bunnyjadwiga: (Default)
A couple of years back, I suddenly became wildly interested in cooking grains and dried beans. Ok, I seem to recollect that I became wildly interested in buying grains and dried beans and keeping them in pretty jars, but eventually one does have to eat them. Since then, I I've researched and cooked bulgur (cracked) wheat, barley and barley groats, buckwheat groats (kasha), millet, quinoa, oat groats and amaranth. Most of them are pretty yummy. Most of them make it into our food arrangements on a regular basis. We've also added couscous to our repetoire (who can't like a starch that cooks in five minutes if you dump it in boiling water, cover it, and take it off the heat?

But what I really need is a proportion chart, where the amount of grain and the amount of water are laid out for boiling and for slow cooking processes.

This is the best chart I've found so far:
http://www.rivercityfoodcoop.org/?section=products&page=cooking_grains
http://www.blueplanetco-op.com/wholegrains.html

There are some good grain cooking cookbooks, and I'll need to raid the Easton library for them (Madison PL, though good on many levels, has little on slow cooking and nothing on grains).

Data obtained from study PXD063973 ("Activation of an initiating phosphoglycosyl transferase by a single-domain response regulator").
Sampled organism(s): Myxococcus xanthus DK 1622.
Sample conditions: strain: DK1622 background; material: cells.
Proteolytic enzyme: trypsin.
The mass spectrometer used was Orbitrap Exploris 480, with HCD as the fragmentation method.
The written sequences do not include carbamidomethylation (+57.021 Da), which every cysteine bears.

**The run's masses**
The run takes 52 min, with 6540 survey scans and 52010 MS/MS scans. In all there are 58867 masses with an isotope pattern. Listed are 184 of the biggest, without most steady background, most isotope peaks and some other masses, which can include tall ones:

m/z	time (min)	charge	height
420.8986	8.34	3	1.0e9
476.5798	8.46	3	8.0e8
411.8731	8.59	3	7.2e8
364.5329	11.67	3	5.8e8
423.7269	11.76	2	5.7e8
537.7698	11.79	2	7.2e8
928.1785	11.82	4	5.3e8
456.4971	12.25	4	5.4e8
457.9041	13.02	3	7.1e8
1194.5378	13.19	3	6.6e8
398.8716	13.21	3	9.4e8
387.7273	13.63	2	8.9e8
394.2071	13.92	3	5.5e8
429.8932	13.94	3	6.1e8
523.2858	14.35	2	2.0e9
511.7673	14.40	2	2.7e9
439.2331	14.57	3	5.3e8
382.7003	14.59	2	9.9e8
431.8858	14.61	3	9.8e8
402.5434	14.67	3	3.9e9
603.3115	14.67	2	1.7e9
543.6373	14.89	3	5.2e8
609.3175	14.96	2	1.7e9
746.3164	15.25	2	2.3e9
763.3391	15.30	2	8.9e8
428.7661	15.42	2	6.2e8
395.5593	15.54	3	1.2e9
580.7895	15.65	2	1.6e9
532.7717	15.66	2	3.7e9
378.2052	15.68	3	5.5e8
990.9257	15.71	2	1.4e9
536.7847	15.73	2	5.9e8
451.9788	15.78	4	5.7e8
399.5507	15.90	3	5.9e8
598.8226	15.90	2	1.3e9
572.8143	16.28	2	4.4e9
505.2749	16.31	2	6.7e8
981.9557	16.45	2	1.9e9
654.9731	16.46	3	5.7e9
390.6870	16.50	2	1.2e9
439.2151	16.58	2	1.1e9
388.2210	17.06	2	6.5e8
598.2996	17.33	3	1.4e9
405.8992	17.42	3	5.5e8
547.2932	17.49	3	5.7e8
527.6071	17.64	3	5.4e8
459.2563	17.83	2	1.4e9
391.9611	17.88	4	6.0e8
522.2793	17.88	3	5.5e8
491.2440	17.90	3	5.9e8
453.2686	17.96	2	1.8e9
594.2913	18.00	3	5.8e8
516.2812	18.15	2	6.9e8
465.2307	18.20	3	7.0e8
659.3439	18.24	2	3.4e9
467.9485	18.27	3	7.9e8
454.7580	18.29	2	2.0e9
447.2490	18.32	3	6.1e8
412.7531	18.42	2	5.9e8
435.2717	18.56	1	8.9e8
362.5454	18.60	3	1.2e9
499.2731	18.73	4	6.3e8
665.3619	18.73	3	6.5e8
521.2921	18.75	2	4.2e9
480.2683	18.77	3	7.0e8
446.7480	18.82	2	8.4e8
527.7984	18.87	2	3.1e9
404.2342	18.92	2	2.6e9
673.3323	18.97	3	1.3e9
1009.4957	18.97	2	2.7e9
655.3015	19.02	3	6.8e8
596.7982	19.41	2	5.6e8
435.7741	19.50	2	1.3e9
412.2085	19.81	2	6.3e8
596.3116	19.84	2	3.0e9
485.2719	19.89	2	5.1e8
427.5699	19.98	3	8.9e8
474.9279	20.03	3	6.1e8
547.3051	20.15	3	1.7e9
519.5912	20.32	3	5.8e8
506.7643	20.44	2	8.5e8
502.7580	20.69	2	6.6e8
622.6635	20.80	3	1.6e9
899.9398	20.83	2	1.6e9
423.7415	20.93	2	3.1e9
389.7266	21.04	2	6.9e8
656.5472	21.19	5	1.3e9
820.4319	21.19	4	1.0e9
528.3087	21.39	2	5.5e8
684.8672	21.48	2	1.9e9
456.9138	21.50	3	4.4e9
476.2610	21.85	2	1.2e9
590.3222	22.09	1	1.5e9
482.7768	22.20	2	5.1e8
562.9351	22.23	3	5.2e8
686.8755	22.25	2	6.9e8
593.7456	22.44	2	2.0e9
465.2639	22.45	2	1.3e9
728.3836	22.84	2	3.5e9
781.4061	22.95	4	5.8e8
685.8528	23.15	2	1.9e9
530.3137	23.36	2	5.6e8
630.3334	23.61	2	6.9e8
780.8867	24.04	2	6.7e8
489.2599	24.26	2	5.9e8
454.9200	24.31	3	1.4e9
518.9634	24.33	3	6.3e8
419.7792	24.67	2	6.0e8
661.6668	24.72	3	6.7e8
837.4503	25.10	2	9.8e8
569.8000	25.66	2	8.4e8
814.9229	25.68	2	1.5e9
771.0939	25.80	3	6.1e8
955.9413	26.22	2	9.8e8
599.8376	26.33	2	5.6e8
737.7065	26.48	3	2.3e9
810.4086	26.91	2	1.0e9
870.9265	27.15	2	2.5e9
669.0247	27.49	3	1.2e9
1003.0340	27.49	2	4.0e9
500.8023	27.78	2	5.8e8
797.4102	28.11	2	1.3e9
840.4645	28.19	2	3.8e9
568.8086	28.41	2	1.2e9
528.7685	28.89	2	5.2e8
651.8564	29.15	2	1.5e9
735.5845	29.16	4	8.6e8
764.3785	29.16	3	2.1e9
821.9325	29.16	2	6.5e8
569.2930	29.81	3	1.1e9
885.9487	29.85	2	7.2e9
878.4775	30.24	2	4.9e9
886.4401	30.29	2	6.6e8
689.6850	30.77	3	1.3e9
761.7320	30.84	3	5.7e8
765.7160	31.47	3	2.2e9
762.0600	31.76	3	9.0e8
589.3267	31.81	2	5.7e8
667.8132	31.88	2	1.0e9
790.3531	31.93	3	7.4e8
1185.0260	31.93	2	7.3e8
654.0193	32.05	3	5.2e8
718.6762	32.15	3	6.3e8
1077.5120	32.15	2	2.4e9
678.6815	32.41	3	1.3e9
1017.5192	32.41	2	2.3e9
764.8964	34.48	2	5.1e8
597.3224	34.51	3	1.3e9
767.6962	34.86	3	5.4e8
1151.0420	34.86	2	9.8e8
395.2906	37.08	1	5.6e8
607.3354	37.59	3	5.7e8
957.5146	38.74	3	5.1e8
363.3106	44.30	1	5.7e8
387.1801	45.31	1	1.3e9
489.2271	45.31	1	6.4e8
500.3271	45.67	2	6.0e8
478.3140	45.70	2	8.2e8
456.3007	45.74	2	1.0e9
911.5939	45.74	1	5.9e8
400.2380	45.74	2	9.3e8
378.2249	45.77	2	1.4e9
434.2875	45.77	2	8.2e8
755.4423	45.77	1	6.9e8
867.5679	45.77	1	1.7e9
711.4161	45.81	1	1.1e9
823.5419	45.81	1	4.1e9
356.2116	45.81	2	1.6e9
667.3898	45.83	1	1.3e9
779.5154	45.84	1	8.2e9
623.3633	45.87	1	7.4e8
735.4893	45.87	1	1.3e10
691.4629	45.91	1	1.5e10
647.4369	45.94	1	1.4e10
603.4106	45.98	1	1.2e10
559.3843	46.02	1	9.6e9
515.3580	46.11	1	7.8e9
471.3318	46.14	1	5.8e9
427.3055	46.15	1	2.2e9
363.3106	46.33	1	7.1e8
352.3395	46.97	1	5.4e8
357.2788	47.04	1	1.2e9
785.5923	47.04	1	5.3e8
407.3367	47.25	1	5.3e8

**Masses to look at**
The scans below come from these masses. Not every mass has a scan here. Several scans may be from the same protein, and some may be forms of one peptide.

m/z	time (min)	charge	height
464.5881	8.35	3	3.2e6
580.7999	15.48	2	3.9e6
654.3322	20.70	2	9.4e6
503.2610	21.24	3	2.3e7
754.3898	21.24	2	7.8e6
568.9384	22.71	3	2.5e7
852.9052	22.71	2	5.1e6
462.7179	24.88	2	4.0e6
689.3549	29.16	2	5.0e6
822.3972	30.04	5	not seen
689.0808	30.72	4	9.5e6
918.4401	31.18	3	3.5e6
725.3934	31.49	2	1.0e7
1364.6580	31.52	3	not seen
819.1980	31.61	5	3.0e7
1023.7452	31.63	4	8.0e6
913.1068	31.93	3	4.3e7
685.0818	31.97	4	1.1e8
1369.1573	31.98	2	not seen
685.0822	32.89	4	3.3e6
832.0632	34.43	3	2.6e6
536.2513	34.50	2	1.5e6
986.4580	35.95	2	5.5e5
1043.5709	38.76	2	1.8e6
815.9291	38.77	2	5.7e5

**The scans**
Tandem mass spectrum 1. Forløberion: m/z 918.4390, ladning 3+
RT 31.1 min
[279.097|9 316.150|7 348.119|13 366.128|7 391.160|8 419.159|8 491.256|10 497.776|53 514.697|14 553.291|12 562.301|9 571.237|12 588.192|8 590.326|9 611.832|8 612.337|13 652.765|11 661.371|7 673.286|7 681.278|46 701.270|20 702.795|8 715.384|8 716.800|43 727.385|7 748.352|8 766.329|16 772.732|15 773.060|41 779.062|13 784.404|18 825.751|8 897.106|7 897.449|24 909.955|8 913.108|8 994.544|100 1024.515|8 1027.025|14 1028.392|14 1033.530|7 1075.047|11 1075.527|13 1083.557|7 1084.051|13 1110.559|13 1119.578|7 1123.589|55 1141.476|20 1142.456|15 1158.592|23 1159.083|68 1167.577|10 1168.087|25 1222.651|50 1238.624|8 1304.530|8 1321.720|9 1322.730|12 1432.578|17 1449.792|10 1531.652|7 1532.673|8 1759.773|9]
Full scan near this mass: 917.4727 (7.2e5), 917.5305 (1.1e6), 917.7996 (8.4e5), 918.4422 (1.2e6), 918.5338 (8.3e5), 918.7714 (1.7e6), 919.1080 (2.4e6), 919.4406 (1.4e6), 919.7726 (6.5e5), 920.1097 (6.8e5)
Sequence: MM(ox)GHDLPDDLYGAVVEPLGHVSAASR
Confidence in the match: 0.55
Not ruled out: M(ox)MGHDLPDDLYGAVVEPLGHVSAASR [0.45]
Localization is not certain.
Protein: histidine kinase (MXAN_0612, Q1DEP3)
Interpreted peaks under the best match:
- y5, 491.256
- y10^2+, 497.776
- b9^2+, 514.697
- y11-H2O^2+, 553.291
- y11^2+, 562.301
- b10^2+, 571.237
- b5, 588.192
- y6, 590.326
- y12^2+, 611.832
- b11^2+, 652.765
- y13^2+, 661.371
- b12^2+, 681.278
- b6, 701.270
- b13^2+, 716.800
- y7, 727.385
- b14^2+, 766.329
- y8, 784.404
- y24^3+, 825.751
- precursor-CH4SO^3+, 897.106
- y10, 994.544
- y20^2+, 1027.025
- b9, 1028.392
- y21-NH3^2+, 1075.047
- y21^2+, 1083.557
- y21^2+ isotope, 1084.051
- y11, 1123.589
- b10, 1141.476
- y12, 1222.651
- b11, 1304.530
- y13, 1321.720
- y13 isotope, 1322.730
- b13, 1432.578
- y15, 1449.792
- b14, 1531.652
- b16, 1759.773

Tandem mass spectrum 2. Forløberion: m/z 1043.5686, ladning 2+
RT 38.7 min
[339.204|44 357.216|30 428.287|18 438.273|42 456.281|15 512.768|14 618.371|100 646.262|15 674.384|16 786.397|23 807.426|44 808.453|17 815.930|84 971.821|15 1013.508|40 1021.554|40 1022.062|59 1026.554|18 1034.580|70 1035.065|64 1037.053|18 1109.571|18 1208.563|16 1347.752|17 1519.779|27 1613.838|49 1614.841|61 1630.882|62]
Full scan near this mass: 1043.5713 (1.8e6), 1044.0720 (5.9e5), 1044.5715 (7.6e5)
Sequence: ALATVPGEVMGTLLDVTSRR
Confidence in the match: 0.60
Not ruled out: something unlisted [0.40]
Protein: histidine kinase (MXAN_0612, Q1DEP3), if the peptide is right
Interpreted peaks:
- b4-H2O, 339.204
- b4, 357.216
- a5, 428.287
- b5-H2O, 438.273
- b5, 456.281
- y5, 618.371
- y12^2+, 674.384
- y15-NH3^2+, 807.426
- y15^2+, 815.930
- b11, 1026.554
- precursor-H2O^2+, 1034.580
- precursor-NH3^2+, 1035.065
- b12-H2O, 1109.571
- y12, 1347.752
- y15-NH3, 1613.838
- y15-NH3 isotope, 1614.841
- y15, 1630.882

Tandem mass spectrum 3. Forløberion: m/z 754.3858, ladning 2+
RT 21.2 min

However, here's a few websites:
http://www.hgof.ns.ca/index2.php?function=cooking_tips
http://www.recipetips.com/kitchen-tips/t--1018/boilabsorbsteam-other-grains.asp
bunnyjadwiga: (Tapestry Rabbit)
Well, so we tried it again on Saturday.
Original from Granado, trans. by Brighid ni Chairain
Para hazer escudilla de mijo, o de panizo machado -- To make a dish of millet, or of chopped panic-grass

Take the millet, or chopped panic-grass, clean it of dust, and of any other filth, washing it as one washes semolina, and put it in a vessel of earthenware or of tinned copper with meat broth, and cause it to cook with stuffed intestines in it, or a piece of salted pig's neck, to give it flavor, and when it shall be cooked, mingle with it grated cheese, and beaten eggs, pepper, cinnamon, and saffron. (You can also cook the said grains with the milk of goats or cows.) And after they shall be cooked with broth, letting them thicken well, they shall be removed from the vessel and shall be left to cool upon a table, or other vessel of wood, or of earthenware, and being quite cold, they shall be cut into slices, and shall be fried with cow's butter in the frying-pan, and serve them hot with sugar and cinnamon on top.


This time I wanted to use some of the millet with dinner, first, so: